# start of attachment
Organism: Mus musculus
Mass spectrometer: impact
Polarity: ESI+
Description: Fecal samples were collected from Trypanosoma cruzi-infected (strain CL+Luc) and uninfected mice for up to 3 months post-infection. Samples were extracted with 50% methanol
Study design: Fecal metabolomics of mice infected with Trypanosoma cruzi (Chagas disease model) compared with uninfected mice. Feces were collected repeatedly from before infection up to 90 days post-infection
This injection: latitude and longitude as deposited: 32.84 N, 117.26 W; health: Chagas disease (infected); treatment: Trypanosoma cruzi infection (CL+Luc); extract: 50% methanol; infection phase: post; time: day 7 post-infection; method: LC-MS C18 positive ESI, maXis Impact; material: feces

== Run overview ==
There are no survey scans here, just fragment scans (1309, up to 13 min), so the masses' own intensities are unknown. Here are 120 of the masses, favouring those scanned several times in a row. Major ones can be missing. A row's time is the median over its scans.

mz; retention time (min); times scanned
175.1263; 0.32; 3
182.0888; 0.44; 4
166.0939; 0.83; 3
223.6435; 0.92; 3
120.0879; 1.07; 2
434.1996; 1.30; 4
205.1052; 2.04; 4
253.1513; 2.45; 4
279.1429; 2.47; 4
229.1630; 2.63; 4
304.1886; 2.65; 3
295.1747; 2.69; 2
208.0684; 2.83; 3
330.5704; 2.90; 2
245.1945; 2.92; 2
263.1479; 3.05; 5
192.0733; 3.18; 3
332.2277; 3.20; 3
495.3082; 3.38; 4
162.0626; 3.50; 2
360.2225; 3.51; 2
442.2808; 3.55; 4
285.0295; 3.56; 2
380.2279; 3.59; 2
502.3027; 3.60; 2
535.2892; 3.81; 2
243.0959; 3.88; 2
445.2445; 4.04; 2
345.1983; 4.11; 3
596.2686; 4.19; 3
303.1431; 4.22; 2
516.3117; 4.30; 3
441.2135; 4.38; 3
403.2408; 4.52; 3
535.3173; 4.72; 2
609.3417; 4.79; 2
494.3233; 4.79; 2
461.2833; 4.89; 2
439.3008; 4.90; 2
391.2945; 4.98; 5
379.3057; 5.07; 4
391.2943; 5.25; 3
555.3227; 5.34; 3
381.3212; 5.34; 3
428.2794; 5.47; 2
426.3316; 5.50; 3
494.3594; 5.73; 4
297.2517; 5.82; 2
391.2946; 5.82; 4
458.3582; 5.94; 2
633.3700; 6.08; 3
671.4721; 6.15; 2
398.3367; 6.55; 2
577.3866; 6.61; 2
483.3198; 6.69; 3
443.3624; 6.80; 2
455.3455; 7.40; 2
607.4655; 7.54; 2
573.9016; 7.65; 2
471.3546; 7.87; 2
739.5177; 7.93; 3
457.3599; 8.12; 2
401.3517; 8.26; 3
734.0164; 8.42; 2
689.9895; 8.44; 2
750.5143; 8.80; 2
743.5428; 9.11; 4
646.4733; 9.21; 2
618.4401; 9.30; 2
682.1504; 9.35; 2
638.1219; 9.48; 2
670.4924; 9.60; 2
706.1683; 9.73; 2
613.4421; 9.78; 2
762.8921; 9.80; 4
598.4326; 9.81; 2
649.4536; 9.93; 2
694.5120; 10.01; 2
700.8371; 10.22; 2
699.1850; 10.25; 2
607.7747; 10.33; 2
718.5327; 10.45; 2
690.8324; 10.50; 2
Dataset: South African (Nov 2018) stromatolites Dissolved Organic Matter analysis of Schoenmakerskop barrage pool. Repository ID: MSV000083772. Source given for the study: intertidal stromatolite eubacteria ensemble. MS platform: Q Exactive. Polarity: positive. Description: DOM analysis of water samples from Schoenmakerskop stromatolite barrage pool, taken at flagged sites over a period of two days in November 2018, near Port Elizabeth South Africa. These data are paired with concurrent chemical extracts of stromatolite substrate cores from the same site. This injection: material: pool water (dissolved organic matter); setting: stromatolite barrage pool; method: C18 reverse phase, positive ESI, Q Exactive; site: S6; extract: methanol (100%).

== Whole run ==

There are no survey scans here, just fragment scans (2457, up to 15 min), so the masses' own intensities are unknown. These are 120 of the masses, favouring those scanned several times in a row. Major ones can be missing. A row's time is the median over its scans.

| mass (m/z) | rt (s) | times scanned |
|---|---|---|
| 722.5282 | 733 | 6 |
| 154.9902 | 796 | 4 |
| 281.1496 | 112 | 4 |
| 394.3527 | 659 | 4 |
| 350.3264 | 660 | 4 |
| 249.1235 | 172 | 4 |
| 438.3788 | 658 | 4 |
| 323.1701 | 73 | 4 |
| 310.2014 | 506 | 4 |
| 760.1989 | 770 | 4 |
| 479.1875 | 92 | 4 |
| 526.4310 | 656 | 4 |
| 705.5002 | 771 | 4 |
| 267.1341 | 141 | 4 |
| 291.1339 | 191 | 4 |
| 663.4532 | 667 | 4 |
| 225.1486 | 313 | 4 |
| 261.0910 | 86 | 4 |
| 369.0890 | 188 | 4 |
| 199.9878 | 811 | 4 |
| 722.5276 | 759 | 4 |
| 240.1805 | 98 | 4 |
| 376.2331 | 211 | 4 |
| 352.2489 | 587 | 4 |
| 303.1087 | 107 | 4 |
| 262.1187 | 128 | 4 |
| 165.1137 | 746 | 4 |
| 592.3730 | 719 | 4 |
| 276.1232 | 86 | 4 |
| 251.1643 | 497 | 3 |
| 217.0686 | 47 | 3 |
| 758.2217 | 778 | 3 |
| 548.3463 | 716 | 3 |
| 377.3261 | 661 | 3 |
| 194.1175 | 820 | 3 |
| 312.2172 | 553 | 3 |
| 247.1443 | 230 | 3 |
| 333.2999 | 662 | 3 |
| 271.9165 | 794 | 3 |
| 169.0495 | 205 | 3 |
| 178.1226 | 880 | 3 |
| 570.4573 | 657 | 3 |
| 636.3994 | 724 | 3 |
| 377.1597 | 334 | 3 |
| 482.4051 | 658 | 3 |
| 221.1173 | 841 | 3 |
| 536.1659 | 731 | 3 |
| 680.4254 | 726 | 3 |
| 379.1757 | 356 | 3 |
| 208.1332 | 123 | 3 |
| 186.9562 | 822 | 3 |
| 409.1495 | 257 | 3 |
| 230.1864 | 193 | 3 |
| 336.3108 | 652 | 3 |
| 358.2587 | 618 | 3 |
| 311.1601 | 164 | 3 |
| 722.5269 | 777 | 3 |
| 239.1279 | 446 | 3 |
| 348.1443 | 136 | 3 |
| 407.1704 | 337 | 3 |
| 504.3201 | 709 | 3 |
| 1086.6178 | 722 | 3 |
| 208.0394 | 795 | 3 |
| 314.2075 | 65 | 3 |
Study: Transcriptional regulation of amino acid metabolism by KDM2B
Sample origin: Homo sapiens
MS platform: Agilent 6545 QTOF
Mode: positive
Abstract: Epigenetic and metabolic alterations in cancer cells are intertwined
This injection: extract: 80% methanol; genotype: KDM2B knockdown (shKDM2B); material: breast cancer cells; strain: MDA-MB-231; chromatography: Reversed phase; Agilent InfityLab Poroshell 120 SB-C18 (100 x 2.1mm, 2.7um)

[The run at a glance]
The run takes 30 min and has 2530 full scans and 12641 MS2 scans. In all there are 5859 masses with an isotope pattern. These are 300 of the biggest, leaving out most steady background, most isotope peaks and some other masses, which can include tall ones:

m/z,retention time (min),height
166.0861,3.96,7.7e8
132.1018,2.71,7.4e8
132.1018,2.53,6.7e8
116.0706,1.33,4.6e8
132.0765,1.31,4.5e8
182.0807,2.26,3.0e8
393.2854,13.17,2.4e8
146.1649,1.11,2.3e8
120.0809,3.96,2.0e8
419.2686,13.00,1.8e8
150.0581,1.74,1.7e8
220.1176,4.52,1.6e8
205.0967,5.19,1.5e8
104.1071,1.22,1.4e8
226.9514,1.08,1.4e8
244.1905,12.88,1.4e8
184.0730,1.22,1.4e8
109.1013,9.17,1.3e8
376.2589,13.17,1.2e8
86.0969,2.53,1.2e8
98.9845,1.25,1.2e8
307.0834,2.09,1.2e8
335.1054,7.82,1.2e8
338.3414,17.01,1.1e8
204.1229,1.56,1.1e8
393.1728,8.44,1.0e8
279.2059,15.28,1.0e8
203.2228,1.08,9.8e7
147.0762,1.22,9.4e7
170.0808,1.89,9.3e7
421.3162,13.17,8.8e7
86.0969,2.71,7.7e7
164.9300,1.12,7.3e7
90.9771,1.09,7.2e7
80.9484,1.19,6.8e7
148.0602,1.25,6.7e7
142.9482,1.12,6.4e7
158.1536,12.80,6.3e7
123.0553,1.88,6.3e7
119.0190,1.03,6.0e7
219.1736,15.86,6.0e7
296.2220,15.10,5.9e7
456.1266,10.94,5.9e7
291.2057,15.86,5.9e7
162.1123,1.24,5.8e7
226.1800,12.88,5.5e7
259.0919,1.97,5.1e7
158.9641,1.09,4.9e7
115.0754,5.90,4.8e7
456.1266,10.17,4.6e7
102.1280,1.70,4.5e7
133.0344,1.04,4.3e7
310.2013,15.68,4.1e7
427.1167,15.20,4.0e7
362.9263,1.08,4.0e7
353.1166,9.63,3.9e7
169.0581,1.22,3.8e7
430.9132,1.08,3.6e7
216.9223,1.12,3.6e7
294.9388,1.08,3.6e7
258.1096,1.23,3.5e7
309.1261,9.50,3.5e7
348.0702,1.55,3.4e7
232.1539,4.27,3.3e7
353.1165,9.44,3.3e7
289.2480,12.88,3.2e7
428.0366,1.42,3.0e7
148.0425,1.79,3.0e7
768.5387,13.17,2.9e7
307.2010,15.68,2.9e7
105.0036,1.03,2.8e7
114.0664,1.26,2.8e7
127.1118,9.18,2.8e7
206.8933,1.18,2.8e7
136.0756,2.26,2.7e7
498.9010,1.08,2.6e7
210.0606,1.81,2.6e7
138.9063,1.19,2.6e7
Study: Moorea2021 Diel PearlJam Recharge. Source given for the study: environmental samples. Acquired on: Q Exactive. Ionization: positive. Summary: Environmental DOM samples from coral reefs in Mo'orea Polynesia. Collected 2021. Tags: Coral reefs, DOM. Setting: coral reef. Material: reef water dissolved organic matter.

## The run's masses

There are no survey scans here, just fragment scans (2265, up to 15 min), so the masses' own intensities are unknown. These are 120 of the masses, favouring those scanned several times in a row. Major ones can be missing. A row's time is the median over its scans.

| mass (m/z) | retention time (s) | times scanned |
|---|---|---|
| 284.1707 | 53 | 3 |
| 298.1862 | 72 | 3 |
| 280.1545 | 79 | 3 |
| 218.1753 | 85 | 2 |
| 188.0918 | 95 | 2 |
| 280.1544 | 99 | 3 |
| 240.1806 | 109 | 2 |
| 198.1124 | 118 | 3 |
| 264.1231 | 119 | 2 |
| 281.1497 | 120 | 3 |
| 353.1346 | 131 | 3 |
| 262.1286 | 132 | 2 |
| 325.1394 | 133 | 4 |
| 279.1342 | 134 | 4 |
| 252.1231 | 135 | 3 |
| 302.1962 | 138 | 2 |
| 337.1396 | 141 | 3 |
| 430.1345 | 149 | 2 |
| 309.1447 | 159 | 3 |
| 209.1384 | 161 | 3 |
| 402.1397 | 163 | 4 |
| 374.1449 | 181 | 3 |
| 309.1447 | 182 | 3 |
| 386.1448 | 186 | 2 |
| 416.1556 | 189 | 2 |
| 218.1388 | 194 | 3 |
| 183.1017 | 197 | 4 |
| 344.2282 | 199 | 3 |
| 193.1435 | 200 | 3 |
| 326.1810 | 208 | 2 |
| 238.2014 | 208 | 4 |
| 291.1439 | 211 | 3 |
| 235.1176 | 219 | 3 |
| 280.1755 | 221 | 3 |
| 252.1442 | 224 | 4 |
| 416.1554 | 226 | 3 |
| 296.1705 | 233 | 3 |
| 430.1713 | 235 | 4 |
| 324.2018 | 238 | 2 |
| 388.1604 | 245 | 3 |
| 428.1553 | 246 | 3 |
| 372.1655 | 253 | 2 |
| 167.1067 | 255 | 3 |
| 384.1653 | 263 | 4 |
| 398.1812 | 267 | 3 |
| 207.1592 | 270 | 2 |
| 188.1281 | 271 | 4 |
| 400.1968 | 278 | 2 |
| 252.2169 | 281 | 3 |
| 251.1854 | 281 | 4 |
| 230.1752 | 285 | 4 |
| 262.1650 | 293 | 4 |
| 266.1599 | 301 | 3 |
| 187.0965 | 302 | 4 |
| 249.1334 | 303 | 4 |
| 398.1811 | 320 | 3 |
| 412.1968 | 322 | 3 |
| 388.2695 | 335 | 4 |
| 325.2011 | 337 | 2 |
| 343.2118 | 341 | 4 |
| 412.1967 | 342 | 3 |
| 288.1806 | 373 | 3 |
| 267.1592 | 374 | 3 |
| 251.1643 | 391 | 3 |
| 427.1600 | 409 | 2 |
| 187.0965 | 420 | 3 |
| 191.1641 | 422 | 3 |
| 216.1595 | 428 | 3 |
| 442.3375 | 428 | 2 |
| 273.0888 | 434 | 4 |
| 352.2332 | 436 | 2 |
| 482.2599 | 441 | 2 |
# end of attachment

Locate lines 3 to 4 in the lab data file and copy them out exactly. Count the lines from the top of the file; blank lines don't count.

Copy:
Polarity: ESI+
Description: Fecal samples were collected from Trypanosoma cruzi-infected (strain CL+Luc) and uninfected mice for up to 3 months post-infection. Samples were extracted with 50% methanol